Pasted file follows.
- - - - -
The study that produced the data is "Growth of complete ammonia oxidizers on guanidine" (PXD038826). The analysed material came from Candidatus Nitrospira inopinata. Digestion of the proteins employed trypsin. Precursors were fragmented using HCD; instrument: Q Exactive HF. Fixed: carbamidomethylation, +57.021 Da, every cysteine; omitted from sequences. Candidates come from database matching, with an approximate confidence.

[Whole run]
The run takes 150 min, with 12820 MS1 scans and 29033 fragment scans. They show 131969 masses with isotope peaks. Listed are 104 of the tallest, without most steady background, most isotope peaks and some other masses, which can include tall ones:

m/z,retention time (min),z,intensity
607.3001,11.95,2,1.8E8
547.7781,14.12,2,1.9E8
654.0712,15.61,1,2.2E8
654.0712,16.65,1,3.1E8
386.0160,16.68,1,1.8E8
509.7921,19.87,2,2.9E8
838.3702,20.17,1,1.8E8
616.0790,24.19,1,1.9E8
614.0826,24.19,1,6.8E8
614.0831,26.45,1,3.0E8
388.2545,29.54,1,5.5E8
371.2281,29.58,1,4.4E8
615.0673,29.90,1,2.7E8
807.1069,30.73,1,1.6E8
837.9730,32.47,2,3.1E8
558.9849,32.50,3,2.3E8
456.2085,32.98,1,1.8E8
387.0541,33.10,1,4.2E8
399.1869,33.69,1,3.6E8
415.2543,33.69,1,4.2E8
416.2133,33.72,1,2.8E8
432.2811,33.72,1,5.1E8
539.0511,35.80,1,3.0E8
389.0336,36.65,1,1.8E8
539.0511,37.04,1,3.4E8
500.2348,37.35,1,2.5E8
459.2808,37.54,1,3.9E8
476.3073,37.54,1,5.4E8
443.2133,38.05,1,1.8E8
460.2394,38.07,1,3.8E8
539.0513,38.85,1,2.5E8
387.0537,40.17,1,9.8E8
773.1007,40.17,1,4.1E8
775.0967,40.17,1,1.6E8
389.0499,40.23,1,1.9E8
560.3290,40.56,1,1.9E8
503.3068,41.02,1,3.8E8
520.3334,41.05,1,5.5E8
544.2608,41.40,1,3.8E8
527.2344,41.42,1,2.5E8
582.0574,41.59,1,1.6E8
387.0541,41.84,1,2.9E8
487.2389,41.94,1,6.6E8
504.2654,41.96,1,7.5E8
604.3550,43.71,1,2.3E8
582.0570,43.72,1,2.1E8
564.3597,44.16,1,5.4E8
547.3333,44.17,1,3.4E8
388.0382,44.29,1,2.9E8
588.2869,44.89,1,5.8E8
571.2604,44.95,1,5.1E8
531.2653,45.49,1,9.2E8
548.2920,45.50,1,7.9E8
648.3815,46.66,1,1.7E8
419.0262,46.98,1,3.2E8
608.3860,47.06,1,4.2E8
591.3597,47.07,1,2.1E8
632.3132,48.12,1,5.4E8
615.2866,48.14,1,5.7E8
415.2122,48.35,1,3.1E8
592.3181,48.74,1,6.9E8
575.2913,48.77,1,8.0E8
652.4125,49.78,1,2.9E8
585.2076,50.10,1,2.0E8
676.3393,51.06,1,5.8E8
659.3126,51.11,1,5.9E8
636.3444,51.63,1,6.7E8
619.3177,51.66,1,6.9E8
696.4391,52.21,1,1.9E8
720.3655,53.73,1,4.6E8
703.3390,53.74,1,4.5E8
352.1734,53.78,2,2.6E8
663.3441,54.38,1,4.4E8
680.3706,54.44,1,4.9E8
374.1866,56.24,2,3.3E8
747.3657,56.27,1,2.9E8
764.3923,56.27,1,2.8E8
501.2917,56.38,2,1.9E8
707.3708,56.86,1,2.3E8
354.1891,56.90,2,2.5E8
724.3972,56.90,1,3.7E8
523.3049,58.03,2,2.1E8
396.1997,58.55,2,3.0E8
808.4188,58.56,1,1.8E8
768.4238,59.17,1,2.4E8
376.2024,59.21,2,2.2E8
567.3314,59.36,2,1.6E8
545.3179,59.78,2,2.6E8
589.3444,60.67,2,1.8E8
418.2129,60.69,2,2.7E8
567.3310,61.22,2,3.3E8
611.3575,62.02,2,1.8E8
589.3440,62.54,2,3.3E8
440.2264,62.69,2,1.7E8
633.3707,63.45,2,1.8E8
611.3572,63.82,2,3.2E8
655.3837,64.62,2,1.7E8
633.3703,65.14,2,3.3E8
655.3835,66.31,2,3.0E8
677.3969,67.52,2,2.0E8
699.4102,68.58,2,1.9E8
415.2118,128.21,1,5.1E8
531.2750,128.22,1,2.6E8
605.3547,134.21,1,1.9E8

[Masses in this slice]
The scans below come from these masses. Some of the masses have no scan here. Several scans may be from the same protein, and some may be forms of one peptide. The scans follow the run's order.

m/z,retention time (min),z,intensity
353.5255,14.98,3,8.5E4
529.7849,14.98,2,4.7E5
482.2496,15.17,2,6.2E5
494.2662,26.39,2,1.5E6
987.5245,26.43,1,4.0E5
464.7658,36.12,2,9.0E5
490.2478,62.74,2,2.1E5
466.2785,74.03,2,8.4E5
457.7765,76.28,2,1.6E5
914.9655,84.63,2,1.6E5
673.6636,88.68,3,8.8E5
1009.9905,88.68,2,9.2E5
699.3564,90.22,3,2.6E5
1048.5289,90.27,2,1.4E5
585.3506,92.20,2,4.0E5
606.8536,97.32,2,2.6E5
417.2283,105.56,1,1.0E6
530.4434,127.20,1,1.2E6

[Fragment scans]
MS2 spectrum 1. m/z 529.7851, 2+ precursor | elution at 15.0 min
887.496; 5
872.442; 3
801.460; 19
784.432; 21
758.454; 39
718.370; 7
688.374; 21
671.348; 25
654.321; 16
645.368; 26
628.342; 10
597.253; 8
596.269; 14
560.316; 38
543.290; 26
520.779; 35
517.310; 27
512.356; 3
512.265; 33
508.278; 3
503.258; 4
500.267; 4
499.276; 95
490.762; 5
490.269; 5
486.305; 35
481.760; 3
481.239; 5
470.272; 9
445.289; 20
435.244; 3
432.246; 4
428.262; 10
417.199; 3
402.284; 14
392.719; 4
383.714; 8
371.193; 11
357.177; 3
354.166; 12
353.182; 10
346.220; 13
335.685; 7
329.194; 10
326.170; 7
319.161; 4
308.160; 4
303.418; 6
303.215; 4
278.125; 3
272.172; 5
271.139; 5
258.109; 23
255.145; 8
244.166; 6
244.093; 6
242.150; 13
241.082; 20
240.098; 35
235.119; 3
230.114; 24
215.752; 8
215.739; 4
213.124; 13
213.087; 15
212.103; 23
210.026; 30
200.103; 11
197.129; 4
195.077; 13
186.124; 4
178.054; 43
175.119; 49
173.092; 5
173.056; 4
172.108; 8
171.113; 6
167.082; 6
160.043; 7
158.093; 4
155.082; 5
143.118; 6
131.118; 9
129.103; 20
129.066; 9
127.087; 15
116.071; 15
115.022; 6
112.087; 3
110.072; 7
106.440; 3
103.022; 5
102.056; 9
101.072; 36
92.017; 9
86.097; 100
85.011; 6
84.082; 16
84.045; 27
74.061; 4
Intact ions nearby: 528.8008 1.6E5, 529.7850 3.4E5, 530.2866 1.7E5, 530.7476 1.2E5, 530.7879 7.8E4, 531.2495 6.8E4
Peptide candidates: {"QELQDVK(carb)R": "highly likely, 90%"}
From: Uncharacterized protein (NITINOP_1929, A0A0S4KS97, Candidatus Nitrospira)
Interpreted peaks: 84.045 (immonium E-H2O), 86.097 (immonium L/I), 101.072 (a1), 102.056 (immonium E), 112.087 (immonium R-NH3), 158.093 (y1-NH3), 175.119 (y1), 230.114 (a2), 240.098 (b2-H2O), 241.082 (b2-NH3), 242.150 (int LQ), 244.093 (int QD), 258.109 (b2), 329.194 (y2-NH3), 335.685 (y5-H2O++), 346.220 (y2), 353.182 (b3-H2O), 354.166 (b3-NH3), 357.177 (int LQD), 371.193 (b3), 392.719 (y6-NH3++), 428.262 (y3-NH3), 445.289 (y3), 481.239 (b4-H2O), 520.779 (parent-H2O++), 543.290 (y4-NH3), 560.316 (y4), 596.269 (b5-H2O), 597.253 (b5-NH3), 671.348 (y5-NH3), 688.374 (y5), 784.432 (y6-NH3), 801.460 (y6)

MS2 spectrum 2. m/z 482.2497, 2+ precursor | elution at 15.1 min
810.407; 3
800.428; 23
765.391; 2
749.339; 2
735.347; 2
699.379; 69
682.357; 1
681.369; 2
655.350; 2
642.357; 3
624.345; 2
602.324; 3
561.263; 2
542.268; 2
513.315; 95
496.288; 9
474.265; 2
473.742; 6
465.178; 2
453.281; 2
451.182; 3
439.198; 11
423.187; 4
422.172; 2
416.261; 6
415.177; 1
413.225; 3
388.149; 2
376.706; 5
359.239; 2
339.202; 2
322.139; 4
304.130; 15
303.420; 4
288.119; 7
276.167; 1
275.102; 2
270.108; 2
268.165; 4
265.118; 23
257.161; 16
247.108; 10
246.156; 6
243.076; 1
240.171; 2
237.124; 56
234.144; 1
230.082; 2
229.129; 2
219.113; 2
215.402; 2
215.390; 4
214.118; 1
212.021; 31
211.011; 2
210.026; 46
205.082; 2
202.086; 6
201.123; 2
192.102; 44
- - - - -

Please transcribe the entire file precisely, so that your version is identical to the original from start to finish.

The study that produced the data is "Growth of complete ammonia oxidizers on guanidine" (PXD038826). The analysed material came from Candidatus Nitrospira inopinata. Digestion of the proteins employed trypsin. Precursors were fragmented using HCD; instrument: Q Exactive HF. Fixed: carbamidomethylation, +57.021 Da, every cysteine; omitted from sequences. Candidates come from database matching, with an approximate confidence.

[Whole run]
The run takes 150 min, with 12820 MS1 scans and 29033 fragment scans. They show 131969 masses with isotope peaks. Listed are 104 of the tallest, without most steady background, most isotope peaks and some other masses, which can include tall ones:

m/z,retention time (min),z,intensity
607.3001,11.95,2,1.8E8
547.7781,14.12,2,1.9E8
654.0712,15.61,1,2.2E8
654.0712,16.65,1,3.1E8
386.0160,16.68,1,1.8E8
509.7921,19.87,2,2.9E8
838.3702,20.17,1,1.8E8
616.0790,24.19,1,1.9E8
614.0826,24.19,1,6.8E8
614.0831,26.45,1,3.0E8
388.2545,29.54,1,5.5E8
371.2281,29.58,1,4.4E8
615.0673,29.90,1,2.7E8
807.1069,30.73,1,1.6E8
837.9730,32.47,2,3.1E8
558.9849,32.50,3,2.3E8
456.2085,32.98,1,1.8E8
387.0541,33.10,1,4.2E8
399.1869,33.69,1,3.6E8
415.2543,33.69,1,4.2E8
416.2133,33.72,1,2.8E8
432.2811,33.72,1,5.1E8
539.0511,35.80,1,3.0E8
389.0336,36.65,1,1.8E8
539.0511,37.04,1,3.4E8
500.2348,37.35,1,2.5E8
459.2808,37.54,1,3.9E8
476.3073,37.54,1,5.4E8
443.2133,38.05,1,1.8E8
460.2394,38.07,1,3.8E8
539.0513,38.85,1,2.5E8
387.0537,40.17,1,9.8E8
773.1007,40.17,1,4.1E8
775.0967,40.17,1,1.6E8
389.0499,40.23,1,1.9E8
560.3290,40.56,1,1.9E8
503.3068,41.02,1,3.8E8
520.3334,41.05,1,5.5E8
544.2608,41.40,1,3.8E8
527.2344,41.42,1,2.5E8
582.0574,41.59,1,1.6E8
387.0541,41.84,1,2.9E8
487.2389,41.94,1,6.6E8
504.2654,41.96,1,7.5E8
604.3550,43.71,1,2.3E8
582.0570,43.72,1,2.1E8
564.3597,44.16,1,5.4E8
547.3333,44.17,1,3.4E8
388.0382,44.29,1,2.9E8
588.2869,44.89,1,5.8E8
571.2604,44.95,1,5.1E8
531.2653,45.49,1,9.2E8
548.2920,45.50,1,7.9E8
648.3815,46.66,1,1.7E8
419.0262,46.98,1,3.2E8
608.3860,47.06,1,4.2E8
591.3597,47.07,1,2.1E8
632.3132,48.12,1,5.4E8
615.2866,48.14,1,5.7E8
415.2122,48.35,1,3.1E8
592.3181,48.74,1,6.9E8
575.2913,48.77,1,8.0E8
652.4125,49.78,1,2.9E8
585.2076,50.10,1,2.0E8
676.3393,51.06,1,5.8E8
659.3126,51.11,1,5.9E8
636.3444,51.63,1,6.7E8
619.3177,51.66,1,6.9E8
696.4391,52.21,1,1.9E8
720.3655,53.73,1,4.6E8
703.3390,53.74,1,4.5E8
352.1734,53.78,2,2.6E8
663.3441,54.38,1,4.4E8
680.3706,54.44,1,4.9E8
374.1866,56.24,2,3.3E8
747.3657,56.27,1,2.9E8
764.3923,56.27,1,2.8E8
501.2917,56.38,2,1.9E8
707.3708,56.86,1,2.3E8
354.1891,56.90,2,2.5E8
724.3972,56.90,1,3.7E8
523.3049,58.03,2,2.1E8
396.1997,58.55,2,3.0E8
808.4188,58.56,1,1.8E8
768.4238,59.17,1,2.4E8
376.2024,59.21,2,2.2E8
567.3314,59.36,2,1.6E8
545.3179,59.78,2,2.6E8
589.3444,60.67,2,1.8E8
418.2129,60.69,2,2.7E8
567.3310,61.22,2,3.3E8
611.3575,62.02,2,1.8E8
589.3440,62.54,2,3.3E8
440.2264,62.69,2,1.7E8
633.3707,63.45,2,1.8E8
611.3572,63.82,2,3.2E8
655.3837,64.62,2,1.7E8
633.3703,65.14,2,3.3E8
655.3835,66.31,2,3.0E8
677.3969,67.52,2,2.0E8
699.4102,68.58,2,1.9E8
415.2118,128.21,1,5.1E8
531.2750,128.22,1,2.6E8
605.3547,134.21,1,1.9E8

[Masses in this slice]
The scans below come from these masses. Some of the masses have no scan here. Several scans may be from the same protein, and some may be forms of one peptide. The scans follow the run's order.

m/z,retention time (min),z,intensity
353.5255,14.98,3,8.5E4
529.7849,14.98,2,4.7E5
482.2496,15.17,2,6.2E5
494.2662,26.39,2,1.5E6
987.5245,26.43,1,4.0E5
464.7658,36.12,2,9.0E5
490.2478,62.74,2,2.1E5
466.2785,74.03,2,8.4E5
457.7765,76.28,2,1.6E5
914.9655,84.63,2,1.6E5
673.6636,88.68,3,8.8E5
1009.9905,88.68,2,9.2E5
699.3564,90.22,3,2.6E5
1048.5289,90.27,2,1.4E5
585.3506,92.20,2,4.0E5
606.8536,97.32,2,2.6E5
417.2283,105.56,1,1.0E6
530.4434,127.20,1,1.2E6

[Fragment scans]
MS2 spectrum 1. m/z 529.7851, 2+ precursor | elution at 15.0 min
887.496; 5
872.442; 3
801.460; 19
784.432; 21
758.454; 39
718.370; 7
688.374; 21
671.348; 25
654.321; 16
645.368; 26
628.342; 10
597.253; 8
596.269; 14
560.316; 38
543.290; 26
520.779; 35
517.310; 27
512.356; 3
512.265; 33
508.278; 3
503.258; 4
500.267; 4
499.276; 95
490.762; 5
490.269; 5
486.305; 35
481.760; 3
481.239; 5
470.272; 9
445.289; 20
435.244; 3
432.246; 4
428.262; 10
417.199; 3
402.284; 14
392.719; 4
383.714; 8
371.193; 11
357.177; 3
354.166; 12
353.182; 10
346.220; 13
335.685; 7
329.194; 10
326.170; 7
319.161; 4
308.160; 4
303.418; 6
303.215; 4
278.125; 3
272.172; 5
271.139; 5
258.109; 23
255.145; 8
244.166; 6
244.093; 6
242.150; 13
241.082; 20
240.098; 35
235.119; 3
230.114; 24
215.752; 8
215.739; 4
213.124; 13
213.087; 15
212.103; 23
210.026; 30
200.103; 11
197.129; 4
195.077; 13
186.124; 4
178.054; 43
175.119; 49
173.092; 5
173.056; 4
172.108; 8
171.113; 6
167.082; 6
160.043; 7
158.093; 4
155.082; 5
143.118; 6
131.118; 9
129.103; 20
129.066; 9
127.087; 15
116.071; 15
115.022; 6
112.087; 3
110.072; 7
106.440; 3
103.022; 5
102.056; 9
101.072; 36
92.017; 9
86.097; 100
85.011; 6
84.082; 16
84.045; 27
74.061; 4
Intact ions nearby: 528.8008 1.6E5, 529.7850 3.4E5, 530.2866 1.7E5, 530.7476 1.2E5, 530.7879 7.8E4, 531.2495 6.8E4
Peptide candidates: {"QELQDVK(carb)R": "highly likely, 90%"}
From: Uncharacterized protein (NITINOP_1929, A0A0S4KS97, Candidatus Nitrospira)
Interpreted peaks: 84.045 (immonium E-H2O), 86.097 (immonium L/I), 101.072 (a1), 102.056 (immonium E), 112.087 (immonium R-NH3), 158.093 (y1-NH3), 175.119 (y1), 230.114 (a2), 240.098 (b2-H2O), 241.082 (b2-NH3), 242.150 (int LQ), 244.093 (int QD), 258.109 (b2), 329.194 (y2-NH3), 335.685 (y5-H2O++), 346.220 (y2), 353.182 (b3-H2O), 354.166 (b3-NH3), 357.177 (int LQD), 371.193 (b3), 392.719 (y6-NH3++), 428.262 (y3-NH3), 445.289 (y3), 481.239 (b4-H2O), 520.779 (parent-H2O++), 543.290 (y4-NH3), 560.316 (y4), 596.269 (b5-H2O), 597.253 (b5-NH3), 671.348 (y5-NH3), 688.374 (y5), 784.432 (y6-NH3), 801.460 (y6)

MS2 spectrum 2. m/z 482.2497, 2+ precursor | elution at 15.1 min
810.407; 3
800.428; 23
765.391; 2
749.339; 2
735.347; 2
699.379; 69
682.357; 1
681.369; 2
655.350; 2
642.357; 3
624.345; 2
602.324; 3
561.263; 2
542.268; 2
513.315; 95
496.288; 9
474.265; 2
473.742; 6
465.178; 2
453.281; 2
451.182; 3
439.198; 11
423.187; 4
422.172; 2
416.261; 6
415.177; 1
413.225; 3
388.149; 2
376.706; 5
359.239; 2
339.202; 2
322.139; 4
304.130; 15
303.420; 4
288.119; 7
276.167; 1
275.102; 2
270.108; 2
268.165; 4
265.118; 23
257.161; 16
247.108; 10
246.156; 6
243.076; 1
240.171; 2
237.124; 56
234.144; 1
230.082; 2
229.129; 2
219.113; 2
215.402; 2
215.390; 4
214.118; 1
212.021; 31
211.011; 2
210.026; 46
205.082; 2
202.086; 6
201.123; 2
192.102; 44